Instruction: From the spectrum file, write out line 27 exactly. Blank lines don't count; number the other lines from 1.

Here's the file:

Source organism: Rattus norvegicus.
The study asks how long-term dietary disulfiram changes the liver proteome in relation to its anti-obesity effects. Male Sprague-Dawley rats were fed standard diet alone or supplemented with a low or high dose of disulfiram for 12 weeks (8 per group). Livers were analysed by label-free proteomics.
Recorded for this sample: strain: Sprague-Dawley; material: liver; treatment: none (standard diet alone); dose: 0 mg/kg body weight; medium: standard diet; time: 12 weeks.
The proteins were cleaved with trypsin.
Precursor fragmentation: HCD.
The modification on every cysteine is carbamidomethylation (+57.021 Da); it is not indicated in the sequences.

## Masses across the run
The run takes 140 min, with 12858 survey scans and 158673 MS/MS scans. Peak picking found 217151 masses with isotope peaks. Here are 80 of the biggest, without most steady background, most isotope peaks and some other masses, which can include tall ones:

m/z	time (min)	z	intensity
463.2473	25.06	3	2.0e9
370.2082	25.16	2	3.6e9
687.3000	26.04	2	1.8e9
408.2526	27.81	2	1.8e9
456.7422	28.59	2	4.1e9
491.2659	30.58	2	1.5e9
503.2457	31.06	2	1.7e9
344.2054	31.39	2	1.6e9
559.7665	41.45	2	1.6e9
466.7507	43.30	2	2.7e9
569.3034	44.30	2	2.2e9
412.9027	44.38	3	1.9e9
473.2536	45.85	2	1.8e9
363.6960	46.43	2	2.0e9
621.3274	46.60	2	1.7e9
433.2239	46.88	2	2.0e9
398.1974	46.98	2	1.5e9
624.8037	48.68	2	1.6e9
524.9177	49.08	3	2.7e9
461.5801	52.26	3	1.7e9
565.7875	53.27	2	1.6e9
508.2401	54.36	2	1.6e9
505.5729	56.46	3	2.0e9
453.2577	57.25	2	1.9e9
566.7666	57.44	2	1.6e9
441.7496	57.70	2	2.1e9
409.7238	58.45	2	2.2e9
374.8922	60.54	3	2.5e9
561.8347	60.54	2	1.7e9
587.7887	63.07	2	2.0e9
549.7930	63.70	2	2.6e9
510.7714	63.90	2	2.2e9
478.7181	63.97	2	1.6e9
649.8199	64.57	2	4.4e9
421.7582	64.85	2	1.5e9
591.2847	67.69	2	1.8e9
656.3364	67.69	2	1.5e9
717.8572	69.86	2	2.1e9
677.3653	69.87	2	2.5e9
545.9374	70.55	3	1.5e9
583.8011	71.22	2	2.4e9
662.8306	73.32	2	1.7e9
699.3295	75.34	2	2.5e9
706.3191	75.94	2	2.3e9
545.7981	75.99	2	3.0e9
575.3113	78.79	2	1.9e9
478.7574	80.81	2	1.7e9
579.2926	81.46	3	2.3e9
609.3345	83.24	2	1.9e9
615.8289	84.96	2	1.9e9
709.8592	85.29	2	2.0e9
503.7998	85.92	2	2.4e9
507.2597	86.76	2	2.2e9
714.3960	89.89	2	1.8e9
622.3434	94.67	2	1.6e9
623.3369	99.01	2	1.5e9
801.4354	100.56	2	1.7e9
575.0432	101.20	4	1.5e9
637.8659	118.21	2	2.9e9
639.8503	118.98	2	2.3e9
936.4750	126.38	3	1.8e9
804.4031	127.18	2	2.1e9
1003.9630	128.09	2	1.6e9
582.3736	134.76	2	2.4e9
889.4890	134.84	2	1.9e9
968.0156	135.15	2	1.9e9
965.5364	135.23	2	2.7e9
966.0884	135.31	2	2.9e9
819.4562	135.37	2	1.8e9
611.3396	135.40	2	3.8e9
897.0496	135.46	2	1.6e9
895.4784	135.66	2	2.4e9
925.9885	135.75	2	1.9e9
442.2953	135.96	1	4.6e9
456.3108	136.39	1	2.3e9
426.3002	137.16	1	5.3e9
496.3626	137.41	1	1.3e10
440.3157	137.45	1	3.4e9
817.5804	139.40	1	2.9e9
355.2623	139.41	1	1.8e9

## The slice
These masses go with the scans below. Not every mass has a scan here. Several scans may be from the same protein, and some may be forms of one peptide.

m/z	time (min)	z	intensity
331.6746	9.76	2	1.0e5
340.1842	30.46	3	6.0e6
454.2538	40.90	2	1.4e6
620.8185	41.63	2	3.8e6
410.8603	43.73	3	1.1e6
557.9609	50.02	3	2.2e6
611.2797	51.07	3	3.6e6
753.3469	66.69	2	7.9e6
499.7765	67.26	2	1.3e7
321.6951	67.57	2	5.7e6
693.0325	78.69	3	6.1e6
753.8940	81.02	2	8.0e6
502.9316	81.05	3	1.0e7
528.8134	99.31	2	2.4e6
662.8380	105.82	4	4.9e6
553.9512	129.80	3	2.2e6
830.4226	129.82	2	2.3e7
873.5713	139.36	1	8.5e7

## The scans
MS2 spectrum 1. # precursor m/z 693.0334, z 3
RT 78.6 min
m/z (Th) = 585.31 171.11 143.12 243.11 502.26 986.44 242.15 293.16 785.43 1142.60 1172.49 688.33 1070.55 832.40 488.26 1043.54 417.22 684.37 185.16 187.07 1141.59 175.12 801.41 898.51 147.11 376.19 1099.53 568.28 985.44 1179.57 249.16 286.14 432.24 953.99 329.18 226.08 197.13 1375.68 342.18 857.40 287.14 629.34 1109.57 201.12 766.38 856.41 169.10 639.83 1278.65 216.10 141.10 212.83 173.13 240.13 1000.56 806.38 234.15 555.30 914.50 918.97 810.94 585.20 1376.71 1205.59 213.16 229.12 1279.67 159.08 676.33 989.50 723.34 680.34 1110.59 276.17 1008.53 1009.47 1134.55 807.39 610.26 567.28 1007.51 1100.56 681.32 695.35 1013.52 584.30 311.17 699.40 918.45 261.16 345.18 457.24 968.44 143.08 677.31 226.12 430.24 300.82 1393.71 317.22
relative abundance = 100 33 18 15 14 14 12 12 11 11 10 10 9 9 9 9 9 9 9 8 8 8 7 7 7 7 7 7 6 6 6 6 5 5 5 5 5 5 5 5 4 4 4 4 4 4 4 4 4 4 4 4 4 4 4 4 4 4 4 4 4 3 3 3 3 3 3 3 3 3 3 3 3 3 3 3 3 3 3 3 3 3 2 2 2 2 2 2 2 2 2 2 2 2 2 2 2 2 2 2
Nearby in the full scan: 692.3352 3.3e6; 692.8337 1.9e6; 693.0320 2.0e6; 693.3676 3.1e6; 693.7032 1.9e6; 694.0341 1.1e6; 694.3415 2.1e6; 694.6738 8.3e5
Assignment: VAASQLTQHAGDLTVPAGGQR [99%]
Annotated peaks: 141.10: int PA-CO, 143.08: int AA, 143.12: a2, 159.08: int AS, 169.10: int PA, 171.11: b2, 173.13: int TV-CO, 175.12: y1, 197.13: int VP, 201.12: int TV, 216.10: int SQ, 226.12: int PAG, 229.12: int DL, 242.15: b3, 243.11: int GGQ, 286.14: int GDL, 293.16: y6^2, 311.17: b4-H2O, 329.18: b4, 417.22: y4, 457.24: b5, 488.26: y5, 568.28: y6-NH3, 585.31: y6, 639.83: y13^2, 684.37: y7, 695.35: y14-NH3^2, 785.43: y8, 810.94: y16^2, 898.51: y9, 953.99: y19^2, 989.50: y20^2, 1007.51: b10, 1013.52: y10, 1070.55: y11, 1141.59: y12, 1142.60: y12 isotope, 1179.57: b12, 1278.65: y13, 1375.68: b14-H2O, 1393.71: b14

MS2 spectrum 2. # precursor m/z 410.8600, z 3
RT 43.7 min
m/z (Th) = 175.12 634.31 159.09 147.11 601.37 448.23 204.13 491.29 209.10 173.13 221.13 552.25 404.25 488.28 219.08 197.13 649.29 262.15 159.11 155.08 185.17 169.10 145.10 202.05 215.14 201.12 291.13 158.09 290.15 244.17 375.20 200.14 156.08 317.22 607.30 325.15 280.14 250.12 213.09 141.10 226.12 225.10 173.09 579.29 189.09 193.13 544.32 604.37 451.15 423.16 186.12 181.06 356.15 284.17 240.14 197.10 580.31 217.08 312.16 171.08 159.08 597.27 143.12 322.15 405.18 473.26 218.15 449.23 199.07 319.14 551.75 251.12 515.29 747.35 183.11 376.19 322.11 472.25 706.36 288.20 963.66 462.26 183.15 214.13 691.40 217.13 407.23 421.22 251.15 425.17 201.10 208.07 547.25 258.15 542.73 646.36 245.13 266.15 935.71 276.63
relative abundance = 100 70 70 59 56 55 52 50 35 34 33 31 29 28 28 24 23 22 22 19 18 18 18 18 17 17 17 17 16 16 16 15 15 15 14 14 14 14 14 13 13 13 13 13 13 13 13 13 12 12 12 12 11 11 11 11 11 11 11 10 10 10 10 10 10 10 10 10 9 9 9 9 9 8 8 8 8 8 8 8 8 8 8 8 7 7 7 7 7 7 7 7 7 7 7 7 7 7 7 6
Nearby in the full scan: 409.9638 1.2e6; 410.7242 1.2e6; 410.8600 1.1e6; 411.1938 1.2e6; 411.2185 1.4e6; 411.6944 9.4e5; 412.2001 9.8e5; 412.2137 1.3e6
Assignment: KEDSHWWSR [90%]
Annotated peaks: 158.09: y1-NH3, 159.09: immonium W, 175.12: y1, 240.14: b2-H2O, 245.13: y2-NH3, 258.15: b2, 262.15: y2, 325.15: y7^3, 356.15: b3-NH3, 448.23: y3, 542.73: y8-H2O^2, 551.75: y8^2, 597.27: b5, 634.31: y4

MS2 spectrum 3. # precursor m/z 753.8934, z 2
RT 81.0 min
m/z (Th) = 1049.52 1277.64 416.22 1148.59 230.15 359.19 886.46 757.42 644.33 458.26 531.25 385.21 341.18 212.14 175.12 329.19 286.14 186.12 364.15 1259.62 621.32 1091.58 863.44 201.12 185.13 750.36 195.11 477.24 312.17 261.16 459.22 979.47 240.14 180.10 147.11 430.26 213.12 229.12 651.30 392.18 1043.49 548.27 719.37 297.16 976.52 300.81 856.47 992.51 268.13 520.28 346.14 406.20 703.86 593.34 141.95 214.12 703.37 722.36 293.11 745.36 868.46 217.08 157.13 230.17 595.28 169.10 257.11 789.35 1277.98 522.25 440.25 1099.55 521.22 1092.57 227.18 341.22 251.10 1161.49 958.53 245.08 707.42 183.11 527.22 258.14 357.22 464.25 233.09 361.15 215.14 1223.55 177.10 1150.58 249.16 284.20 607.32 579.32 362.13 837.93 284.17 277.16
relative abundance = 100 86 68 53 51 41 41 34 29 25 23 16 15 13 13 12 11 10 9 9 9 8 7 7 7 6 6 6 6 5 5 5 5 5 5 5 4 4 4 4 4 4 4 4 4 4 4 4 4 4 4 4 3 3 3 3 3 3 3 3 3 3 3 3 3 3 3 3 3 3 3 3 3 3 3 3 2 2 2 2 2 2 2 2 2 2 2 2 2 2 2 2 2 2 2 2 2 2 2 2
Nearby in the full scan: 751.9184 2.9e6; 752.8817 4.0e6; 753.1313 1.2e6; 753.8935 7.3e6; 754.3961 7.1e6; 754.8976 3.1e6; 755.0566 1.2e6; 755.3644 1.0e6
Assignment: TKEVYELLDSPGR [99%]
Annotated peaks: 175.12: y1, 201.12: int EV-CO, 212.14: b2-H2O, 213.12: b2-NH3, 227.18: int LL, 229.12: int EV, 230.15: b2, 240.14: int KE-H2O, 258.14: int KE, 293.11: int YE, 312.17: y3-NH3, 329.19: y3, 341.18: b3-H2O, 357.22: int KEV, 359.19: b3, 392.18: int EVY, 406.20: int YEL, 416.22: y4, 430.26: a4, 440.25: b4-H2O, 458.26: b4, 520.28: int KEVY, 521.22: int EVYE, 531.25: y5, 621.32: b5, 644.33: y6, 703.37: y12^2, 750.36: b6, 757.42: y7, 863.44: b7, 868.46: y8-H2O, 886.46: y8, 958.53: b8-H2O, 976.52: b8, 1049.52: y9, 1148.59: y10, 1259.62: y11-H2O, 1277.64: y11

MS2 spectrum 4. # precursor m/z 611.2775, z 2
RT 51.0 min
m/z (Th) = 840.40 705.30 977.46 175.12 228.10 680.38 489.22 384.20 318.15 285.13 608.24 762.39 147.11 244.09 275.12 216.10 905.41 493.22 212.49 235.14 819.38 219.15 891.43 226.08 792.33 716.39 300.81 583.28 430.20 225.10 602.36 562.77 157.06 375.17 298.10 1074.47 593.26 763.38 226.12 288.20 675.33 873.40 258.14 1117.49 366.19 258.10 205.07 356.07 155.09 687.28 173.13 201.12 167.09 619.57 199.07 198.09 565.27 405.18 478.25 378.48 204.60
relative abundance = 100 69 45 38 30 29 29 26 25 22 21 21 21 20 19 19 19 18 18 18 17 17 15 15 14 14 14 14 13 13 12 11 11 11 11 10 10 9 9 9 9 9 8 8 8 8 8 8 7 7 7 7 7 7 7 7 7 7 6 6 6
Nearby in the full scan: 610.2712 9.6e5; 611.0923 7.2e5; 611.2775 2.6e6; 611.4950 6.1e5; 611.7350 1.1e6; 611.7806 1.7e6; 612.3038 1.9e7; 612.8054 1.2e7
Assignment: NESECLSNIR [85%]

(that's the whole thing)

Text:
624.8037	48.68	2	1.6e9